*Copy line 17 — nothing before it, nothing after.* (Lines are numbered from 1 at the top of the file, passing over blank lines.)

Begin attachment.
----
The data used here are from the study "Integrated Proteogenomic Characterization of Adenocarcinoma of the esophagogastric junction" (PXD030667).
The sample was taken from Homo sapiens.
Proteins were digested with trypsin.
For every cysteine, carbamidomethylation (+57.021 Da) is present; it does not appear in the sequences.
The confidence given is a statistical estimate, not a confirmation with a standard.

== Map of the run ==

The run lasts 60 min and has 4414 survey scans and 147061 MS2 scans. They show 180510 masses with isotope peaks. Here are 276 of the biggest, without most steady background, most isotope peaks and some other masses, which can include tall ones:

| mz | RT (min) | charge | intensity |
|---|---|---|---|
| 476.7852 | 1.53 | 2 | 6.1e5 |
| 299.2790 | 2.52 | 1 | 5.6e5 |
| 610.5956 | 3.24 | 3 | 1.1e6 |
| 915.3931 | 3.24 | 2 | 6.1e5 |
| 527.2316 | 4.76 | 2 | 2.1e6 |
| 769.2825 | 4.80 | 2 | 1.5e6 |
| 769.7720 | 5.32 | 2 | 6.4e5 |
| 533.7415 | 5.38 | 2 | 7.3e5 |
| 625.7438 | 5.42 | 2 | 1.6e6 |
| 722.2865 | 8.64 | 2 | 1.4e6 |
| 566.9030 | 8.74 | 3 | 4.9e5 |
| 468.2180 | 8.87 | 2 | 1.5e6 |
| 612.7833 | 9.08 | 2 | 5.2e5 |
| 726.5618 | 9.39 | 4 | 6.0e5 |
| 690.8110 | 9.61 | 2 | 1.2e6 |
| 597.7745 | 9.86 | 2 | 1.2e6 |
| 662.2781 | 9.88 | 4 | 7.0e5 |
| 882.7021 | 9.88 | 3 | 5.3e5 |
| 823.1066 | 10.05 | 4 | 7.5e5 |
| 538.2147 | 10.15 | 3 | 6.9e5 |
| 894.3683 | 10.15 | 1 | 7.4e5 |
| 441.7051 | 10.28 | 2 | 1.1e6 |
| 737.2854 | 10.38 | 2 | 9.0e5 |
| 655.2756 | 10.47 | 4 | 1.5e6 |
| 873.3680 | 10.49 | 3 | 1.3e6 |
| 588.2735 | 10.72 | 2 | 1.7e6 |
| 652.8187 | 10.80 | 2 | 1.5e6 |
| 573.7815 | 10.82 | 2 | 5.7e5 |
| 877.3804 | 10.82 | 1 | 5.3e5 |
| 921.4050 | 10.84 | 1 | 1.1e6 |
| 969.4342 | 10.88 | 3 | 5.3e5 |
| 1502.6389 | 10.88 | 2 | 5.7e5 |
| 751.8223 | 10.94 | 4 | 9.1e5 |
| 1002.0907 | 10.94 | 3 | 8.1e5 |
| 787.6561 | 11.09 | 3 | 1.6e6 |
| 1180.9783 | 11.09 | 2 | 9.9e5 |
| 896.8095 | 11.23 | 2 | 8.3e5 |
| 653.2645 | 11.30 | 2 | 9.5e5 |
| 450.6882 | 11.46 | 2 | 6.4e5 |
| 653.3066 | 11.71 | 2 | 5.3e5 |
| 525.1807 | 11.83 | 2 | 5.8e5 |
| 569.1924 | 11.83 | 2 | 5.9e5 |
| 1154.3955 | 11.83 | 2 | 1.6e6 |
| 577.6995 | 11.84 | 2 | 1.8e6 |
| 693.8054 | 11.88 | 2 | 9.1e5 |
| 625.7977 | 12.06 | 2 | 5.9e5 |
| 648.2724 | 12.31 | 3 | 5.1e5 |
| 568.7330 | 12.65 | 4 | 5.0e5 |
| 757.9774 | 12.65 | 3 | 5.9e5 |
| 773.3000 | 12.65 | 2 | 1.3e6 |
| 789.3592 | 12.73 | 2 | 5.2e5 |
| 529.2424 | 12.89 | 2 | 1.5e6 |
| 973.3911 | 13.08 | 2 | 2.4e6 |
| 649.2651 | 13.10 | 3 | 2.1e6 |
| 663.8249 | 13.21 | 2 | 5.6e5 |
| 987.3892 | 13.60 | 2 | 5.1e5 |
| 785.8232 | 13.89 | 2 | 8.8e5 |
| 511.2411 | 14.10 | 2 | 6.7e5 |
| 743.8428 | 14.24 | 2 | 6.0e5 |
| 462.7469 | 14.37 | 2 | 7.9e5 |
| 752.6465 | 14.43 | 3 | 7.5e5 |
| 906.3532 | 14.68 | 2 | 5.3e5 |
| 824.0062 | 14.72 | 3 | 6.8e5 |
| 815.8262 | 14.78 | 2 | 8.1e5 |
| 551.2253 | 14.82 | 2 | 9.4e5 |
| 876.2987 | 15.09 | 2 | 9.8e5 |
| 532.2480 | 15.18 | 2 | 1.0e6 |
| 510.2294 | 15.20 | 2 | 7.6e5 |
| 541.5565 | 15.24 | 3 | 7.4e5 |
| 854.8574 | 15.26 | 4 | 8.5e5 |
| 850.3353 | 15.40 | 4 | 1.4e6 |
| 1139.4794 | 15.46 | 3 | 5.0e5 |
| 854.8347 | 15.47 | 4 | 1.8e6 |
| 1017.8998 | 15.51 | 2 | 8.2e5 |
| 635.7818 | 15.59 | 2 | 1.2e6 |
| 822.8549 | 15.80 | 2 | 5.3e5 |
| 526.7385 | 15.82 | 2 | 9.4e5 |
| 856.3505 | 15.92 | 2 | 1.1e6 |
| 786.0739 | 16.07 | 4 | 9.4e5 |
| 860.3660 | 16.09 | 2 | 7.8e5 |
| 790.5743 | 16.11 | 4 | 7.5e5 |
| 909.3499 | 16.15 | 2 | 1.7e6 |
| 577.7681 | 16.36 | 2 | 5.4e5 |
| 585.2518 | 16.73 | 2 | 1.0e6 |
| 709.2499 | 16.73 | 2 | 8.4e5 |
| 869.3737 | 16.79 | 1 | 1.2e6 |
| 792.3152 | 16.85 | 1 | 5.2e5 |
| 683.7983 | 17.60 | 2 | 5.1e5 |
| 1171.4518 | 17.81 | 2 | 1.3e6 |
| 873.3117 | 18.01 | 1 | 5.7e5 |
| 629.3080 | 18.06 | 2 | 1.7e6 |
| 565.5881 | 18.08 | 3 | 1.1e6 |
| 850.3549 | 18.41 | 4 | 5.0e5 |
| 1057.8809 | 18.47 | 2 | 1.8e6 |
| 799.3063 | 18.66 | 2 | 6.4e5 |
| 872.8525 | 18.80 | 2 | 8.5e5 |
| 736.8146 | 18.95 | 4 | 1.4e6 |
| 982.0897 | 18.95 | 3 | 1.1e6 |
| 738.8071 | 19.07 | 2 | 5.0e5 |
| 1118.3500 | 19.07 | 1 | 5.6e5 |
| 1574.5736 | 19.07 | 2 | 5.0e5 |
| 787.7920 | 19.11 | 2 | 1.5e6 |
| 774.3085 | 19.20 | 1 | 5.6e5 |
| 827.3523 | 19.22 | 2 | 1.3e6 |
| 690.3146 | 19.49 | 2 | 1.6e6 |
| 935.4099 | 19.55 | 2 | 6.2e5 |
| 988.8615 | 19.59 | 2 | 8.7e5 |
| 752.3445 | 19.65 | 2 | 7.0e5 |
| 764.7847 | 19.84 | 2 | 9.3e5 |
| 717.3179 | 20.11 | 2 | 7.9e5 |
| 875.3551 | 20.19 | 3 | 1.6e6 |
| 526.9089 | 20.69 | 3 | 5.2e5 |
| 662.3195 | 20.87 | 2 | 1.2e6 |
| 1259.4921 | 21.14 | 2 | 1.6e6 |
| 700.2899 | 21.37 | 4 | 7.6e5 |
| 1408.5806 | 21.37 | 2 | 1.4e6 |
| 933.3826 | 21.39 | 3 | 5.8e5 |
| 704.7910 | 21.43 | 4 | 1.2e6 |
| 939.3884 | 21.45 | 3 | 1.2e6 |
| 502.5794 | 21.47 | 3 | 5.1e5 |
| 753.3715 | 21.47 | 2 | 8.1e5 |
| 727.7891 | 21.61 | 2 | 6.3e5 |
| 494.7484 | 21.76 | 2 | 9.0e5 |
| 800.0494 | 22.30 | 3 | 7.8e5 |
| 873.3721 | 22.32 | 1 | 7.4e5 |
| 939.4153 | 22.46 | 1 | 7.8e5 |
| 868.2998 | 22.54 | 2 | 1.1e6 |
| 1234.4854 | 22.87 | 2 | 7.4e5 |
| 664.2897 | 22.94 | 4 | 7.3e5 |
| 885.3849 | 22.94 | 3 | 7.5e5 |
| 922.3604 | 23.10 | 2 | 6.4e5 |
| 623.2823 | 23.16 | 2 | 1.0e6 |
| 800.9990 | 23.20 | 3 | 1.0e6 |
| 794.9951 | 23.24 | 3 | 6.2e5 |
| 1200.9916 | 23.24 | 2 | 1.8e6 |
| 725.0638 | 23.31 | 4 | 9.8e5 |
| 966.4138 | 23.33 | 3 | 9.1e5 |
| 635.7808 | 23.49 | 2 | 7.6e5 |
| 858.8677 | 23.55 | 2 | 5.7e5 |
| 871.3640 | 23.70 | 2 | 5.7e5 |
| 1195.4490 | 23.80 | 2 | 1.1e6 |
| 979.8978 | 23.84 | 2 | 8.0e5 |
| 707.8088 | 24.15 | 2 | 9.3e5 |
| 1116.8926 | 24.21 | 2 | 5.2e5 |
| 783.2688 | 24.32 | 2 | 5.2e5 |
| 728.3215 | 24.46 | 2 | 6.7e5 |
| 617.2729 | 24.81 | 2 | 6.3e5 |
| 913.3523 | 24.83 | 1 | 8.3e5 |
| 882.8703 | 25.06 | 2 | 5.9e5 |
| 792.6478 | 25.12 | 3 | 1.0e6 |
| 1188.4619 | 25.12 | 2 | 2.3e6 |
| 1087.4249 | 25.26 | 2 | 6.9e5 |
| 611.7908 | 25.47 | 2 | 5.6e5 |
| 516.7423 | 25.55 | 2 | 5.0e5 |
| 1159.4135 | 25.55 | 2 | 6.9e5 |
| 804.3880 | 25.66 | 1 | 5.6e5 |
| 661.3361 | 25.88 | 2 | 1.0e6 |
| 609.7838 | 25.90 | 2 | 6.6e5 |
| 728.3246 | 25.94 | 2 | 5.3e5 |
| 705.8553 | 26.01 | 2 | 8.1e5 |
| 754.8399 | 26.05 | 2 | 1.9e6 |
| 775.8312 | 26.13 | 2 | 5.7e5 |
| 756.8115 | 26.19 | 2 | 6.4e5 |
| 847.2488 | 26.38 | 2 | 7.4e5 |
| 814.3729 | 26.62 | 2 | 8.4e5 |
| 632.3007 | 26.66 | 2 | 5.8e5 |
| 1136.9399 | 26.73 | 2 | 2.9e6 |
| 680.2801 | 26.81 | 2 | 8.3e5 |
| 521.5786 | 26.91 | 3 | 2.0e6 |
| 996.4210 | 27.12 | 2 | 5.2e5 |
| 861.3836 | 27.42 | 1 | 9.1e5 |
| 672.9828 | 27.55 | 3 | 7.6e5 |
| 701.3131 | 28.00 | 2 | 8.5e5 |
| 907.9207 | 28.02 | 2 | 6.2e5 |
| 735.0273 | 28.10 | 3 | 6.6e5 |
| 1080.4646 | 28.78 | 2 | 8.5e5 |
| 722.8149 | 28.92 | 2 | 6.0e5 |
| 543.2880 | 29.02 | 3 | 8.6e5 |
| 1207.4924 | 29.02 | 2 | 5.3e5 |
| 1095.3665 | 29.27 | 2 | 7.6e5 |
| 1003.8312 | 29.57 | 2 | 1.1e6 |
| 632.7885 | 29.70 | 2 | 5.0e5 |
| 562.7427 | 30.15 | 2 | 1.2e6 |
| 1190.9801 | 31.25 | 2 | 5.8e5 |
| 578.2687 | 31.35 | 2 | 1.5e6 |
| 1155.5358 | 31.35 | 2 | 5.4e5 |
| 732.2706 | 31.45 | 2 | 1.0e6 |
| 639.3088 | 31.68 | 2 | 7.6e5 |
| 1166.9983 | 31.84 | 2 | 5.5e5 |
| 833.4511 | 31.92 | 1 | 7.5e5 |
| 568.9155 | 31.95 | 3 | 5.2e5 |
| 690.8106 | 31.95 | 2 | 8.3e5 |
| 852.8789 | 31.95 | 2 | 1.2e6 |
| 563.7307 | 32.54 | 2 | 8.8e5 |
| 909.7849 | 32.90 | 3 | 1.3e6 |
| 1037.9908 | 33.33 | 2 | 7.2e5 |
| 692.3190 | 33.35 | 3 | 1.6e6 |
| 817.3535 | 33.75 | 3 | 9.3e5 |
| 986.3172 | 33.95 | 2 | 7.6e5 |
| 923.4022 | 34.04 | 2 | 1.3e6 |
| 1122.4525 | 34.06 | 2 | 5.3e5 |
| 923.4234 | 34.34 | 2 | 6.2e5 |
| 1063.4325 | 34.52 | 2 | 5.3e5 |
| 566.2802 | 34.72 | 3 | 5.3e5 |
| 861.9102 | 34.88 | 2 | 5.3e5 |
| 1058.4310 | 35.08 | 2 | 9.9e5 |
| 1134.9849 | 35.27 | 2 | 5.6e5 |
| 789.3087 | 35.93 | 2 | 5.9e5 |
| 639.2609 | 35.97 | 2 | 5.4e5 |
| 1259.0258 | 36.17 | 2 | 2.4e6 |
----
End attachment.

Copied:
| 533.7415 | 5.38 | 2 | 7.3e5 |